Reactivation of hippocampal ensemble activity patterns in the aging rat: Insights into memory consolidation within the aged brain

Persistent Link:
http://hdl.handle.net/10150/280039
Title:
Reactivation of hippocampal ensemble activity patterns in the aging rat: Insights into memory consolidation within the aged brain
Author:
Gerrard, Jason L.
Issue Date:
2002
Publisher:
The University of Arizona.
Rights:
Copyright © is held by the author. Digital access to this material is made possible by the University Libraries, University of Arizona. Further transmission, reproduction or presentation (such as public display or performance) of protected items is prohibited except with permission of the author.
Abstract:
In young rats, the pattern of neuronal ensemble activity correlations expressed among hippocampal pyramidal cells during behavior, persists during subsequent off-line periods, such as quiet wakefulness and slow-wave sleep. This process may facilitate the consolidation of memories. The present study explored the hypothesis that age-related changes in this process might contribute to age-related memory impairments. Neuronal activity was recorded from CAI pyramidal cells in young and old rats during track running and off-line periods before and after track running. Two methods were used to quantify memory reactivation, one which measured similarities in activity patterns without considering the temporal order of neuronal activity (EV) and one that quantified the off-line preservation of temporal asymmetries formed between neurons during behavior (TB). A consistent similarity between the resting epoch activity patterns and those from the preceding behavior epoch was observed in both age groups, using the EV method. This similarity was strongest during sharp wave events. With the EV method, no age differences in the reactivation process were found in experiments using a familiar environment. In addition, the aged group exhibited greater reactivation versus the young group in the novel track experiments. In light of the observed age-related plasticity deficits these results suggest that memory reactivation, measured by EV, is not dependent on such mechanisms. In contrast, the TB method revealed a significant age-related deficit in the off-line preservation of temporal asymmetries. Thus, it appears that newly formed activity sequences are not preserved during off-line reactivation in aged animals, possibly because the new storage of activity sequences requires intact synaptic plasticity.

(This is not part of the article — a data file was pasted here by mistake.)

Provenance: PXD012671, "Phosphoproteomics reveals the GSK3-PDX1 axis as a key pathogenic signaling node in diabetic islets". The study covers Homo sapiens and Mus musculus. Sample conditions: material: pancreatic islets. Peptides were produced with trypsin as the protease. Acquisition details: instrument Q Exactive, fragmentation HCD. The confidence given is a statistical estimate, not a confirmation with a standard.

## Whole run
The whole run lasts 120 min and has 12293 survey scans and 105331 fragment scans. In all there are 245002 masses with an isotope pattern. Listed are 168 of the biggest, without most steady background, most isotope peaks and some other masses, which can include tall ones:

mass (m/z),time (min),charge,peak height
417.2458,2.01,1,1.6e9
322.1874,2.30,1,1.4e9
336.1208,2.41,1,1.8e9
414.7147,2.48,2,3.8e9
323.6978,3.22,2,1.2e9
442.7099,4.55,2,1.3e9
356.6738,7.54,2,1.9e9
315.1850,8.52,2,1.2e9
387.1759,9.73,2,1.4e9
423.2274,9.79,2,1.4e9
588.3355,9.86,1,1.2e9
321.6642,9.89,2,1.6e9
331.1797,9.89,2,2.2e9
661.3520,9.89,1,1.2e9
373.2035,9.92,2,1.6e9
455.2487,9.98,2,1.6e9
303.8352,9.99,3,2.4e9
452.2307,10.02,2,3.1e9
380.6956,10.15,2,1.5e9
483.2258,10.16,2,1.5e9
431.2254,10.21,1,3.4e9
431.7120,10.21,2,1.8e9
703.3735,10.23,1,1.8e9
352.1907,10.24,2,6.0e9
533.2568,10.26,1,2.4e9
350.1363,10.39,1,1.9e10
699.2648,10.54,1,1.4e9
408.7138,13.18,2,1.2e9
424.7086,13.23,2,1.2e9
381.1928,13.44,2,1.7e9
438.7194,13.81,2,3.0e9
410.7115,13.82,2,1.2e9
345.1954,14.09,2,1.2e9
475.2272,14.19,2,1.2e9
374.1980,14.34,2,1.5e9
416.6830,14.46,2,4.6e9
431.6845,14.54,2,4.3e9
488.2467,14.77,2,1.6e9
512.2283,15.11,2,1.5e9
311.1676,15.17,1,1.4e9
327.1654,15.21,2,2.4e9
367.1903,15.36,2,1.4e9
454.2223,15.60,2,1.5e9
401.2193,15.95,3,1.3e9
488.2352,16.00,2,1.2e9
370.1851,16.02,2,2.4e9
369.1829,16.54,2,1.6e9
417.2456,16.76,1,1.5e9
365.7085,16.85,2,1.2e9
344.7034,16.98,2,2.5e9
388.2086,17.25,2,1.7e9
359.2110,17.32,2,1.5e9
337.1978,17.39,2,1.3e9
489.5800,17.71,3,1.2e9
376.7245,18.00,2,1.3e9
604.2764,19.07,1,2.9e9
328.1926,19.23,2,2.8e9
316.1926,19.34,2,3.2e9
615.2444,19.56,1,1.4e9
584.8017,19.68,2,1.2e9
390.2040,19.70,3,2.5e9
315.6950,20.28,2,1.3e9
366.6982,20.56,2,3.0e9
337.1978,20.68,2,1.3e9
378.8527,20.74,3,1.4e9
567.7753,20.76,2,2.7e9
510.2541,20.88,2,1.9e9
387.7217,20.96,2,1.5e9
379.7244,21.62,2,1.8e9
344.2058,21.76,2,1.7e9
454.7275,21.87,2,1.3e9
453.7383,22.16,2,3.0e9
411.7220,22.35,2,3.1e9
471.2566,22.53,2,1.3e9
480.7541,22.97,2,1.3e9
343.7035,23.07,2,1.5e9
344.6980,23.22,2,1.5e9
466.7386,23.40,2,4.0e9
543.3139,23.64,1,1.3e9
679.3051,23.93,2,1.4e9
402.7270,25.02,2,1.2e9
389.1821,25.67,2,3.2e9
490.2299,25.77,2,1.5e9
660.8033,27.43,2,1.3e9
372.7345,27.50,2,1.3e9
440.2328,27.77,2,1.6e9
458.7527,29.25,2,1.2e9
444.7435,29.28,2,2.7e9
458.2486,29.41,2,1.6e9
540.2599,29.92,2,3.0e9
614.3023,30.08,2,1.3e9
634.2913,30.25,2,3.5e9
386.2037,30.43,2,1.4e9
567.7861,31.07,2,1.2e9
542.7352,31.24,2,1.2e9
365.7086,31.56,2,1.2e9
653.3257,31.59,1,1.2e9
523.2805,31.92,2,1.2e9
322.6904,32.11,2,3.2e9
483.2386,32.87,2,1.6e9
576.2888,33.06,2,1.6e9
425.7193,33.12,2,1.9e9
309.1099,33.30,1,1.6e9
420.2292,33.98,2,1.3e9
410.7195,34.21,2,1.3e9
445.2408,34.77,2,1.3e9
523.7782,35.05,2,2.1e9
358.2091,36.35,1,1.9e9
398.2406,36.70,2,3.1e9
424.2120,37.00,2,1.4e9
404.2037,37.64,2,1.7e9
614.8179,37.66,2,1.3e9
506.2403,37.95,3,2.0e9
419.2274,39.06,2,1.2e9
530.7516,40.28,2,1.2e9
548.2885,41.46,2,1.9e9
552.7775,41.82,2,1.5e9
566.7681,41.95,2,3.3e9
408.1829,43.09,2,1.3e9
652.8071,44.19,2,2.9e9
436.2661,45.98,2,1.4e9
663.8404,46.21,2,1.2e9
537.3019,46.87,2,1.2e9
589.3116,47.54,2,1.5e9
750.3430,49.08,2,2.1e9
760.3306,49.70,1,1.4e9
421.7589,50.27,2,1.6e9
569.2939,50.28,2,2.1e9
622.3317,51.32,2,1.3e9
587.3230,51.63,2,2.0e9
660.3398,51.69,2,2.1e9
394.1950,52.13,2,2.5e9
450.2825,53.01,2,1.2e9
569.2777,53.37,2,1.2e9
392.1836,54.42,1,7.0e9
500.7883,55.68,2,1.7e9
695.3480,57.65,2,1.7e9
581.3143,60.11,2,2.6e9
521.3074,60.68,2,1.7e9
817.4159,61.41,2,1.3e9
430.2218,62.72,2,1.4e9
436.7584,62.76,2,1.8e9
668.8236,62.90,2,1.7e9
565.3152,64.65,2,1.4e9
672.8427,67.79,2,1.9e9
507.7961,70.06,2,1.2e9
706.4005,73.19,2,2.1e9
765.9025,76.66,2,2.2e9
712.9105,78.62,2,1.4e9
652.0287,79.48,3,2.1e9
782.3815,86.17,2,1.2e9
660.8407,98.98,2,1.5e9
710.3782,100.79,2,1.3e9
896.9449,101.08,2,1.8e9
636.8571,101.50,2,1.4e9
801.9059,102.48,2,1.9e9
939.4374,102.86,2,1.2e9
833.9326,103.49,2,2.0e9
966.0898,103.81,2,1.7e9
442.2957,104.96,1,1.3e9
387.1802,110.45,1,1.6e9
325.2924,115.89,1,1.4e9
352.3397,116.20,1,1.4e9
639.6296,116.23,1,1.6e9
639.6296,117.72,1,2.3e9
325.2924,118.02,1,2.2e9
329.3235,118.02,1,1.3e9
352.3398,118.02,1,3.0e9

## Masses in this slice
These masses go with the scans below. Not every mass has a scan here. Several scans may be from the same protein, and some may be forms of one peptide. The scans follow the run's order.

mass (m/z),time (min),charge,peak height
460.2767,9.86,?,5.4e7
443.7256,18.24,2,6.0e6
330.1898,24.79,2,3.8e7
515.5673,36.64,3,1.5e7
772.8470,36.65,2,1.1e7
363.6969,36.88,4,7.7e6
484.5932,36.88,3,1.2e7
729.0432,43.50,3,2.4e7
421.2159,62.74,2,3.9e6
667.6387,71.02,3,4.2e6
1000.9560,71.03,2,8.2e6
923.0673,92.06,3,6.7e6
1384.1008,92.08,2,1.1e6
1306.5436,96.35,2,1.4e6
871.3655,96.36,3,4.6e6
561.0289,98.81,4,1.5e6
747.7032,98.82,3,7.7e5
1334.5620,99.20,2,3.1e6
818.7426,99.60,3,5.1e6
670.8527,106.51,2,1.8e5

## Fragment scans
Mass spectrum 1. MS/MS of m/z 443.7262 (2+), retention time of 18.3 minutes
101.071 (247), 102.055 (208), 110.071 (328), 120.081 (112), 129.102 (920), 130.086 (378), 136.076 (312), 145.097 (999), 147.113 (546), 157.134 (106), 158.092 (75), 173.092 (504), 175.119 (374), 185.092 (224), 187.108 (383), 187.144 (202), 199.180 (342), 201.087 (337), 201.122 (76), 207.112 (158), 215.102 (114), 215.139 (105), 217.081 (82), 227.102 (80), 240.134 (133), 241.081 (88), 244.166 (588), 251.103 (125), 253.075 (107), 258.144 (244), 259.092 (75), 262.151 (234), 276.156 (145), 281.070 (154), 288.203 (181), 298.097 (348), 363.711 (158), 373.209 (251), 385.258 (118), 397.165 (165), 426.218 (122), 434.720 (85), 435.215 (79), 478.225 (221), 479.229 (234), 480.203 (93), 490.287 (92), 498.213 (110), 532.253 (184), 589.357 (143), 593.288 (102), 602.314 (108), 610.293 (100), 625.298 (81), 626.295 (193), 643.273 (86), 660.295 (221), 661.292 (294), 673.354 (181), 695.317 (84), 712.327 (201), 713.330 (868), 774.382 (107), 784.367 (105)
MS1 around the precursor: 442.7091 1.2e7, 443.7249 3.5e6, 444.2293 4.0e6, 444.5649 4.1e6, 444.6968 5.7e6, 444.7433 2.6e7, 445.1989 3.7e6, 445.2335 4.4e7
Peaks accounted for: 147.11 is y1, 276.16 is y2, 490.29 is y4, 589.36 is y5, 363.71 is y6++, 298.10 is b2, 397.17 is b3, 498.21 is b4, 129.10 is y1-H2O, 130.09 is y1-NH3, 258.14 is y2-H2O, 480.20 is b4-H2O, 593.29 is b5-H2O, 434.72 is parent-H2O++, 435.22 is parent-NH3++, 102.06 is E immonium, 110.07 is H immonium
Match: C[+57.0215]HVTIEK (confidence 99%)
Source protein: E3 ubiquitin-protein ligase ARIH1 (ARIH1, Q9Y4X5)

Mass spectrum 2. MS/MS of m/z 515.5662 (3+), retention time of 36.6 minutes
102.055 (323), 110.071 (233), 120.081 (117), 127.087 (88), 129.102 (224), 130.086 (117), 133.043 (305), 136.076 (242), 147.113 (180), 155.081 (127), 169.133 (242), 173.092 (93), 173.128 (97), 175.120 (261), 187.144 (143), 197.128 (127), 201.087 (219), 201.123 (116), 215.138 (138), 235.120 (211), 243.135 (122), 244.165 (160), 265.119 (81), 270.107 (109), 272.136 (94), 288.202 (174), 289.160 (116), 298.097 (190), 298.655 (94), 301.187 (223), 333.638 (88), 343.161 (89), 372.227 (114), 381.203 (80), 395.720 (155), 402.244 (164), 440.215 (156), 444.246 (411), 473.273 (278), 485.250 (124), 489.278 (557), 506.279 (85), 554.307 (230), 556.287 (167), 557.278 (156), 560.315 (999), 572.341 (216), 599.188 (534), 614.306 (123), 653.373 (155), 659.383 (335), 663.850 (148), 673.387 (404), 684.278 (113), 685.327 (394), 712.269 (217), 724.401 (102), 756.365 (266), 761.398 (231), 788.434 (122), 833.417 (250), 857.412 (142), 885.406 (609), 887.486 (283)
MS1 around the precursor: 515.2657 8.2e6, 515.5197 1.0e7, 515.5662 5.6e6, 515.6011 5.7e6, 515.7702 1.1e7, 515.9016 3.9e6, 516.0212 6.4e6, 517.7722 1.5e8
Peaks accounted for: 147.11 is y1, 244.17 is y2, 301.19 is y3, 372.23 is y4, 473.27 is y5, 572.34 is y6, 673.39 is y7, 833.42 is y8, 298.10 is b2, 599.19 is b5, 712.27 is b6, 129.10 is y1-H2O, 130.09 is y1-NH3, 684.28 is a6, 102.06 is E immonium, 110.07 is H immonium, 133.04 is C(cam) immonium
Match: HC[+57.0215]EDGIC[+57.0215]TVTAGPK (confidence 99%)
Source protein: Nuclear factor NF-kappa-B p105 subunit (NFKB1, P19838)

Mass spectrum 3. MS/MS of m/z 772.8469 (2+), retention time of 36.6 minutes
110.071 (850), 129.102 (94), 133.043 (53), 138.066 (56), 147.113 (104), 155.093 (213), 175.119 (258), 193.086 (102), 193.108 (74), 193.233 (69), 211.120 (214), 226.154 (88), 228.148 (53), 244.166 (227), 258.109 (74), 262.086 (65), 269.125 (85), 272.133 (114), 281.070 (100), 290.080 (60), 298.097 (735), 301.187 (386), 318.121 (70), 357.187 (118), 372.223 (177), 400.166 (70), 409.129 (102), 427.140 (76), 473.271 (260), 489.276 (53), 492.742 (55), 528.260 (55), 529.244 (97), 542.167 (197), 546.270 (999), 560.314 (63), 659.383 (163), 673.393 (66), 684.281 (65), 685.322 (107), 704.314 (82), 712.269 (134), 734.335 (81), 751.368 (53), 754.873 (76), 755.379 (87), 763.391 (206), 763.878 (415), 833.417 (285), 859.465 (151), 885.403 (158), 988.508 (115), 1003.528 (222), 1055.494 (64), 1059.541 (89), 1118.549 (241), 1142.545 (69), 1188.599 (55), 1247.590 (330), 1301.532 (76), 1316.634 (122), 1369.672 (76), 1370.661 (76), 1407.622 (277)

Type:
text; Dissertation-Reproduction (electronic)
Keywords:
Biology, Neuroscience.; Biology, Animal Physiology.
Degree Name:
Ph.D.
Degree Level:
doctoral
Degree Program:
Graduate College; Neuroscience
Degree Grantor:
University of Arizona
Advisor:
Barnes, Carol A.

Full metadata record

DC FieldValue Language
dc.language.isoen_USen_US
dc.titleReactivation of hippocampal ensemble activity patterns in the aging rat: Insights into memory consolidation within the aged brainen_US
dc.creatorGerrard, Jason L.en_US
dc.contributor.authorGerrard, Jason L.en_US
dc.date.issued2002en_US
dc.publisherThe University of Arizona.en_US
dc.rightsCopyright © is held by the author. Digital access to this material is made possible by the University Libraries, University of Arizona. Further transmission, reproduction or presentation (such as public display or performance) of protected items is prohibited except with permission of the author.en_US
dc.description.abstractIn young rats, the pattern of neuronal ensemble activity correlations expressed among hippocampal pyramidal cells during behavior, persists during subsequent off-line periods, such as quiet wakefulness and slow-wave sleep. This process may facilitate the consolidation of memories. The present study explored the hypothesis that age-related changes in this process might contribute to age-related memory impairments. Neuronal activity was recorded from CAI pyramidal cells in young and old rats during track running and off-line periods before and after track running. Two methods were used to quantify memory reactivation, one which measured similarities in activity patterns without considering the temporal order of neuronal activity (EV) and one that quantified the off-line preservation of temporal asymmetries formed between neurons during behavior (TB). A consistent similarity between the resting epoch activity patterns and those from the preceding behavior epoch was observed in both age groups, using the EV method. This similarity was strongest during sharp wave events. With the EV method, no age differences in the reactivation process were found in experiments using a familiar environment. In addition, the aged group exhibited greater reactivation versus the young group in the novel track experiments. In light of the observed age-related plasticity deficits these results suggest that memory reactivation, measured by EV, is not dependent on such mechanisms. In contrast, the TB method revealed a significant age-related deficit in the off-line preservation of temporal asymmetries. Thus, it appears that newly formed activity sequences are not preserved during off-line reactivation in aged animals, possibly because the new storage of activity sequences requires intact synaptic plasticity.en_US
dc.typetexten_US
dc.typeDissertation-Reproduction (electronic)en_US
dc.subjectBiology, Neuroscience.en_US
dc.subjectBiology, Animal Physiology.en_US
thesis.degree.namePh.D.en_US
thesis.degree.leveldoctoralen_US
thesis.degree.disciplineGraduate Collegeen_US
thesis.degree.disciplineNeuroscienceen_US
thesis.degree.grantorUniversity of Arizonaen_US
dc.contributor.advisorBarnes, Carol A.en_US
dc.identifier.proquest3053907en_US
dc.identifier.bibrecord.b42819611en_US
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